From the Dean
This academic year is an exciting one for all those associated with Peabody College, as 2010-2011 marks our 225th anniversary.
The college traces its lineage through a series of institutions to the founding of Davidson Academy, which was granted a charter in 1785 by the territory of North Carolina. The school opened its doors the following year. Nashville itself was less than a decade old; attacks by local Native Americans were not uncommon in the early days of the academy.
Yet the settlers survived. Davidson Academy became Cumberland College; Cumberland College became the University of Nashville; the University of Nashville became the State Normal College of Tennessee, then Peabody Normal College, and George Peabody College for Teachers. In 1979, we merged with Vanderbilt.
Today, Peabody and Vanderbilt are global institutions and becoming ever more so. Nonetheless, it is worth remembering—and celebrating—our origins. This issue of the Peabody Reflector does just that, even as we look forward to future accomplishments.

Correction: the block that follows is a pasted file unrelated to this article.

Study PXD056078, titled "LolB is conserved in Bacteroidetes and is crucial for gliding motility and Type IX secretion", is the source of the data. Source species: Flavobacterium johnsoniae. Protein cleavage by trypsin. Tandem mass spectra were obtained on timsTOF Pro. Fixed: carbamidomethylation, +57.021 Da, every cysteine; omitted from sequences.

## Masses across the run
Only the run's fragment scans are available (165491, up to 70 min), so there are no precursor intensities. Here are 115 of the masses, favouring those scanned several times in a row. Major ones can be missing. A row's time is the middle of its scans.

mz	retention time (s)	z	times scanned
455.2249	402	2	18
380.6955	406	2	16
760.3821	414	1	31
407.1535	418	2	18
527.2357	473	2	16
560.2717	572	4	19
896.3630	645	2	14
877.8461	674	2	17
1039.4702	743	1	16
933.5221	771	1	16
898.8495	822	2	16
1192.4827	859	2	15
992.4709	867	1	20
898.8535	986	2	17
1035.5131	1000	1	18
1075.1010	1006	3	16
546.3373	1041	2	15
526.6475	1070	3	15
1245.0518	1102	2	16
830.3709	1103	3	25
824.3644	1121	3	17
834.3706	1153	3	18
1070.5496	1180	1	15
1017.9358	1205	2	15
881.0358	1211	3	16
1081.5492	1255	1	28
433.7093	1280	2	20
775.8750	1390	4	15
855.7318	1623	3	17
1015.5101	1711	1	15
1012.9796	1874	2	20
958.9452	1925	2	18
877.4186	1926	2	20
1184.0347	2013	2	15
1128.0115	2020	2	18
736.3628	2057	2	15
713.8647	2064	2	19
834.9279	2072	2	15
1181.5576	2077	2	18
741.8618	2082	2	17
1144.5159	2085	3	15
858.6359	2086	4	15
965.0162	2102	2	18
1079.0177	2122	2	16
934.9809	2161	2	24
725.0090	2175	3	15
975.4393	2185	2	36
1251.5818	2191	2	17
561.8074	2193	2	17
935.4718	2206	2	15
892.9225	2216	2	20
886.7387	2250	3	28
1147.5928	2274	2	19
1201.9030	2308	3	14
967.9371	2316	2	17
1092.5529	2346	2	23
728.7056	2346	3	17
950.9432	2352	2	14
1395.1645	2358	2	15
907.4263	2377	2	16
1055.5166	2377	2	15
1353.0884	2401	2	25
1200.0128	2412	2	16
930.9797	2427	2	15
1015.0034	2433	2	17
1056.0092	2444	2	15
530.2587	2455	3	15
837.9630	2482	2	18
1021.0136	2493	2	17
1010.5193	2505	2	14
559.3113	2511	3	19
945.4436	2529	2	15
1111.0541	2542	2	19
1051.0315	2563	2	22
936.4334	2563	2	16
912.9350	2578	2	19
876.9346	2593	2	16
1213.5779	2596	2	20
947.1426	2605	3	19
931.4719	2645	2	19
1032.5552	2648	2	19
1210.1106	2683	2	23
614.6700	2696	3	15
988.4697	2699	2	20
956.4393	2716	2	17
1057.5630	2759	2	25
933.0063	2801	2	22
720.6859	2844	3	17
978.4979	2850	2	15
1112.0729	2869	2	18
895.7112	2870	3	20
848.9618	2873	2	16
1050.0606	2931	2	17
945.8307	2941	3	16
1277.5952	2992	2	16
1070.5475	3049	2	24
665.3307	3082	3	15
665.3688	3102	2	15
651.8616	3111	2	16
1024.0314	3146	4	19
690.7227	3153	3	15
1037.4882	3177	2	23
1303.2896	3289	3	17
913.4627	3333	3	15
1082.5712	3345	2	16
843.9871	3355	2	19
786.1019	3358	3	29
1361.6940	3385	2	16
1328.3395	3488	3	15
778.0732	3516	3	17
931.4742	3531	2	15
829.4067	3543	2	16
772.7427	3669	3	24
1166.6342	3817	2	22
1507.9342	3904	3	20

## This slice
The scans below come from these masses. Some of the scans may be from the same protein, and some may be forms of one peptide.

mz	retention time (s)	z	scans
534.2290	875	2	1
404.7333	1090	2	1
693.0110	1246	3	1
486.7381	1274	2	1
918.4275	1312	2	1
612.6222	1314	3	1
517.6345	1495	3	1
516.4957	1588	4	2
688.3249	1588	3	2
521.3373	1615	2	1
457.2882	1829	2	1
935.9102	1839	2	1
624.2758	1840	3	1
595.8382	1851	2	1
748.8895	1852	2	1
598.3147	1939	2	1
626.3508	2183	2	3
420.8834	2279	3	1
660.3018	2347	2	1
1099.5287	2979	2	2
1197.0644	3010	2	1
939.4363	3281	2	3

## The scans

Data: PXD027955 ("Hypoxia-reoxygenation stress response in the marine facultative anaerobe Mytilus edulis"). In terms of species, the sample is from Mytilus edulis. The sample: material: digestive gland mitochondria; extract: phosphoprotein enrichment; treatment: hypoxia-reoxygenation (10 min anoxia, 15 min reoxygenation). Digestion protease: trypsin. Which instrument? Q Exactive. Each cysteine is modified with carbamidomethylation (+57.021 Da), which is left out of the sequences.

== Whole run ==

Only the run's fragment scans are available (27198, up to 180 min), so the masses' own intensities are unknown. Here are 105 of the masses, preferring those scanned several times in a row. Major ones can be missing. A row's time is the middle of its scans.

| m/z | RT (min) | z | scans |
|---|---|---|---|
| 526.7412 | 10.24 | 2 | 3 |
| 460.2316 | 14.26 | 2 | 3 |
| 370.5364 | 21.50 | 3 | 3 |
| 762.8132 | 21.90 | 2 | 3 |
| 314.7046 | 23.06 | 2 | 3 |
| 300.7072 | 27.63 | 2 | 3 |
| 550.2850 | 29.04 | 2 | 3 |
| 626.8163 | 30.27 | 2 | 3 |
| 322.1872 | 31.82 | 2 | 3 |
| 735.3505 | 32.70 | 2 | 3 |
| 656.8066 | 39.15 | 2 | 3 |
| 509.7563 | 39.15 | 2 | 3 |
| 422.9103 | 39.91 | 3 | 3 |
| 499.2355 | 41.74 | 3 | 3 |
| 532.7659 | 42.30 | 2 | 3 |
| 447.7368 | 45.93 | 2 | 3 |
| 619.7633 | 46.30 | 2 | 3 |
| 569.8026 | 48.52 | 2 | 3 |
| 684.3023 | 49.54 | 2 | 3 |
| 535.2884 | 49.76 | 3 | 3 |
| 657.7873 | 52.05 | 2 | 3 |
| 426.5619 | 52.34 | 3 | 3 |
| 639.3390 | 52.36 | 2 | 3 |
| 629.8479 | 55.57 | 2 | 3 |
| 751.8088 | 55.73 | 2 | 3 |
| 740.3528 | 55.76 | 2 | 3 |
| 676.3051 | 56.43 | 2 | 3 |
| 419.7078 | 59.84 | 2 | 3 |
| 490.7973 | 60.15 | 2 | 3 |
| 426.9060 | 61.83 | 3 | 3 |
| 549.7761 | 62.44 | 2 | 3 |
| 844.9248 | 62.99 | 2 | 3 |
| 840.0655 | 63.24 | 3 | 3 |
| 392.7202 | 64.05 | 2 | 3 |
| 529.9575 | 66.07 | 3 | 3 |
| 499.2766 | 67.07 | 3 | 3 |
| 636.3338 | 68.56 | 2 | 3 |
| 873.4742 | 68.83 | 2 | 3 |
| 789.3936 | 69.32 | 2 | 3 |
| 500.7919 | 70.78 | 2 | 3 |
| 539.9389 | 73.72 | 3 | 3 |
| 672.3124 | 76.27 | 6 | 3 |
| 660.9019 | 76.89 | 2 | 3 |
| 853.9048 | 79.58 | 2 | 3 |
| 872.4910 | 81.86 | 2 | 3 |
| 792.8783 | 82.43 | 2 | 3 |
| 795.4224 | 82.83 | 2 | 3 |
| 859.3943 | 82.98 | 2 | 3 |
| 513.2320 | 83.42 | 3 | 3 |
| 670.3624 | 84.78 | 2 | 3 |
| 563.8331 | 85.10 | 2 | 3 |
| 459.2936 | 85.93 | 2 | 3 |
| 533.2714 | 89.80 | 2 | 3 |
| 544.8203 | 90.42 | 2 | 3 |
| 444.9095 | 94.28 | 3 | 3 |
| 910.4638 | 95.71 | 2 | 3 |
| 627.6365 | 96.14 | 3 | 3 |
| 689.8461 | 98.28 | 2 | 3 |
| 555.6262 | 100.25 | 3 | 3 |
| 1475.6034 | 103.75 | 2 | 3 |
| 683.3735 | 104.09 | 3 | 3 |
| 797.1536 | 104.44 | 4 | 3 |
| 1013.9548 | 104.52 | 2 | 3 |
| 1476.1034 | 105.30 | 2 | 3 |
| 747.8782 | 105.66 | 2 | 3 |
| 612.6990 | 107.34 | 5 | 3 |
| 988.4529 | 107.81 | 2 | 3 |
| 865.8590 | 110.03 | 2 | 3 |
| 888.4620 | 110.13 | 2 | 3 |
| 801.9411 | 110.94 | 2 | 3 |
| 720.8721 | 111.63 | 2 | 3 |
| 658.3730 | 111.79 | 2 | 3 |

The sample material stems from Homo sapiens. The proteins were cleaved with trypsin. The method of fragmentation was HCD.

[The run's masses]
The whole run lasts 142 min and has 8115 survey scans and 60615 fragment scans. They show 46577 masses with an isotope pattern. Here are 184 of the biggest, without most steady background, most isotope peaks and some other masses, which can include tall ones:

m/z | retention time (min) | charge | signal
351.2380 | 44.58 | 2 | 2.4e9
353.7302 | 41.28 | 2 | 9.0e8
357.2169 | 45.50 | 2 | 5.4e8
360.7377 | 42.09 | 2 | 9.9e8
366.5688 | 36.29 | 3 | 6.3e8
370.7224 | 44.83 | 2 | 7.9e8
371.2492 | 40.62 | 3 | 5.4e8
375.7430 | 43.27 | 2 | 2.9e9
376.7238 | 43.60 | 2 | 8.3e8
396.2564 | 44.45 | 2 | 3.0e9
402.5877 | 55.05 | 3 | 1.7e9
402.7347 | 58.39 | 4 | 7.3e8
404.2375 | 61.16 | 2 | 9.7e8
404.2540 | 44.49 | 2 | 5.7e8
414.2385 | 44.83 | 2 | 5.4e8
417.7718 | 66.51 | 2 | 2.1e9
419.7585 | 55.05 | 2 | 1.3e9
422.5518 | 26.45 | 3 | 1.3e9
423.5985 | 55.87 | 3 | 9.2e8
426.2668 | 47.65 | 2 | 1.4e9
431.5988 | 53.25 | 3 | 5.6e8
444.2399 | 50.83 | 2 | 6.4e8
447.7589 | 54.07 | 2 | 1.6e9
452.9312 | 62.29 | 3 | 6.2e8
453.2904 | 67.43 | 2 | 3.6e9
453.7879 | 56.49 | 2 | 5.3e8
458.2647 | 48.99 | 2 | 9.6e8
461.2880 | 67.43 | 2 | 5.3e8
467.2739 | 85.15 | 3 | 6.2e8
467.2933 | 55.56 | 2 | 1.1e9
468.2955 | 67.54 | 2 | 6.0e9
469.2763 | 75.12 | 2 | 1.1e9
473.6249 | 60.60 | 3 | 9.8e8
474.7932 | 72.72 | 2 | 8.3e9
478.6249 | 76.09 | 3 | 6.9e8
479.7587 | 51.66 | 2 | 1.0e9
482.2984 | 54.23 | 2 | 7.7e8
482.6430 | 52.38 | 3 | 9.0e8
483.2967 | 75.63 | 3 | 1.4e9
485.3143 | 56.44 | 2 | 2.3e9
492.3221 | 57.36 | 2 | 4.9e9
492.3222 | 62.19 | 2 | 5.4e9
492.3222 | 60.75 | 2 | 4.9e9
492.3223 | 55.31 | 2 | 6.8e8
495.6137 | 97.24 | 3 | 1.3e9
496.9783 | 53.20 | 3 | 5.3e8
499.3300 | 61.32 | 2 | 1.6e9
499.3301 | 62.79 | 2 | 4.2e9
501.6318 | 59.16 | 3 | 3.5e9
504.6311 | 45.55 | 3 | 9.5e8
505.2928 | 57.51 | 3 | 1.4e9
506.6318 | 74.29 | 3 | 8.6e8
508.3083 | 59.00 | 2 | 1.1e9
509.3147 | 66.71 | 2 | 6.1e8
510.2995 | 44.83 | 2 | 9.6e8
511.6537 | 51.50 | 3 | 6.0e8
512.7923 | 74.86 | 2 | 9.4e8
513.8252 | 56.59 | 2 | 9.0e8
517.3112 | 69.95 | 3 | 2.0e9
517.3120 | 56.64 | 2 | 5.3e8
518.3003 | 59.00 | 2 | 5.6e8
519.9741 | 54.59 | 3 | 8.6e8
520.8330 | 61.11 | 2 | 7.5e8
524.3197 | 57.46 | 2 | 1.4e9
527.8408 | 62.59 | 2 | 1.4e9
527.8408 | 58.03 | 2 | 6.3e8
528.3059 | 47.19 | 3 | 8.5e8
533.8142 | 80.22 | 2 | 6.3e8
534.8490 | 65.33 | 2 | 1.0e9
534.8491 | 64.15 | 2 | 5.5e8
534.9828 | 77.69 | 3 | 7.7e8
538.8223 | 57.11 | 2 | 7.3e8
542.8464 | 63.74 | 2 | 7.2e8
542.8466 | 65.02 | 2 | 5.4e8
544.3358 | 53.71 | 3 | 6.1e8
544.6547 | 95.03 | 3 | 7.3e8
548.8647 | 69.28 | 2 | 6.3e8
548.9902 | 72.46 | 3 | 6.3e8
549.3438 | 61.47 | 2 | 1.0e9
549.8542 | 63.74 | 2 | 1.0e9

This fall, Peabody added new faculty members, including several who promise to deepen our impact on teacher education. Our joint endeavor with Metropolitan Public Schools of Nashville has enrolled its first class of 16 master’s degree students. They will study tuition-free while teaching math, science and literacy in Metro middle schools. Our entering class of doctoral students numbers 45, up 12 from last year and bringing with it a remarkable number of prior publications. We have enrolled nearly 250 new master’s and Ed.D. students in our summer and fall cohorts. They come to us from 38 states and from outstanding undergraduate institutions, including a number of historically black and Hispanic-serving colleges and universities. This year’s class of first-year undergraduates includes an unprecedented number of students who are recipients of full-tuition scholarships.
In short, all signs suggest that Peabody’s long journey from frontier academy to one of the world’s most innovative and vital schools of education and human development continues at full speed. We are grateful to the readers of the Reflector for coming along.
Camilla P. Benbow
Patricia and Rodes Hart Dean of Education and Human Development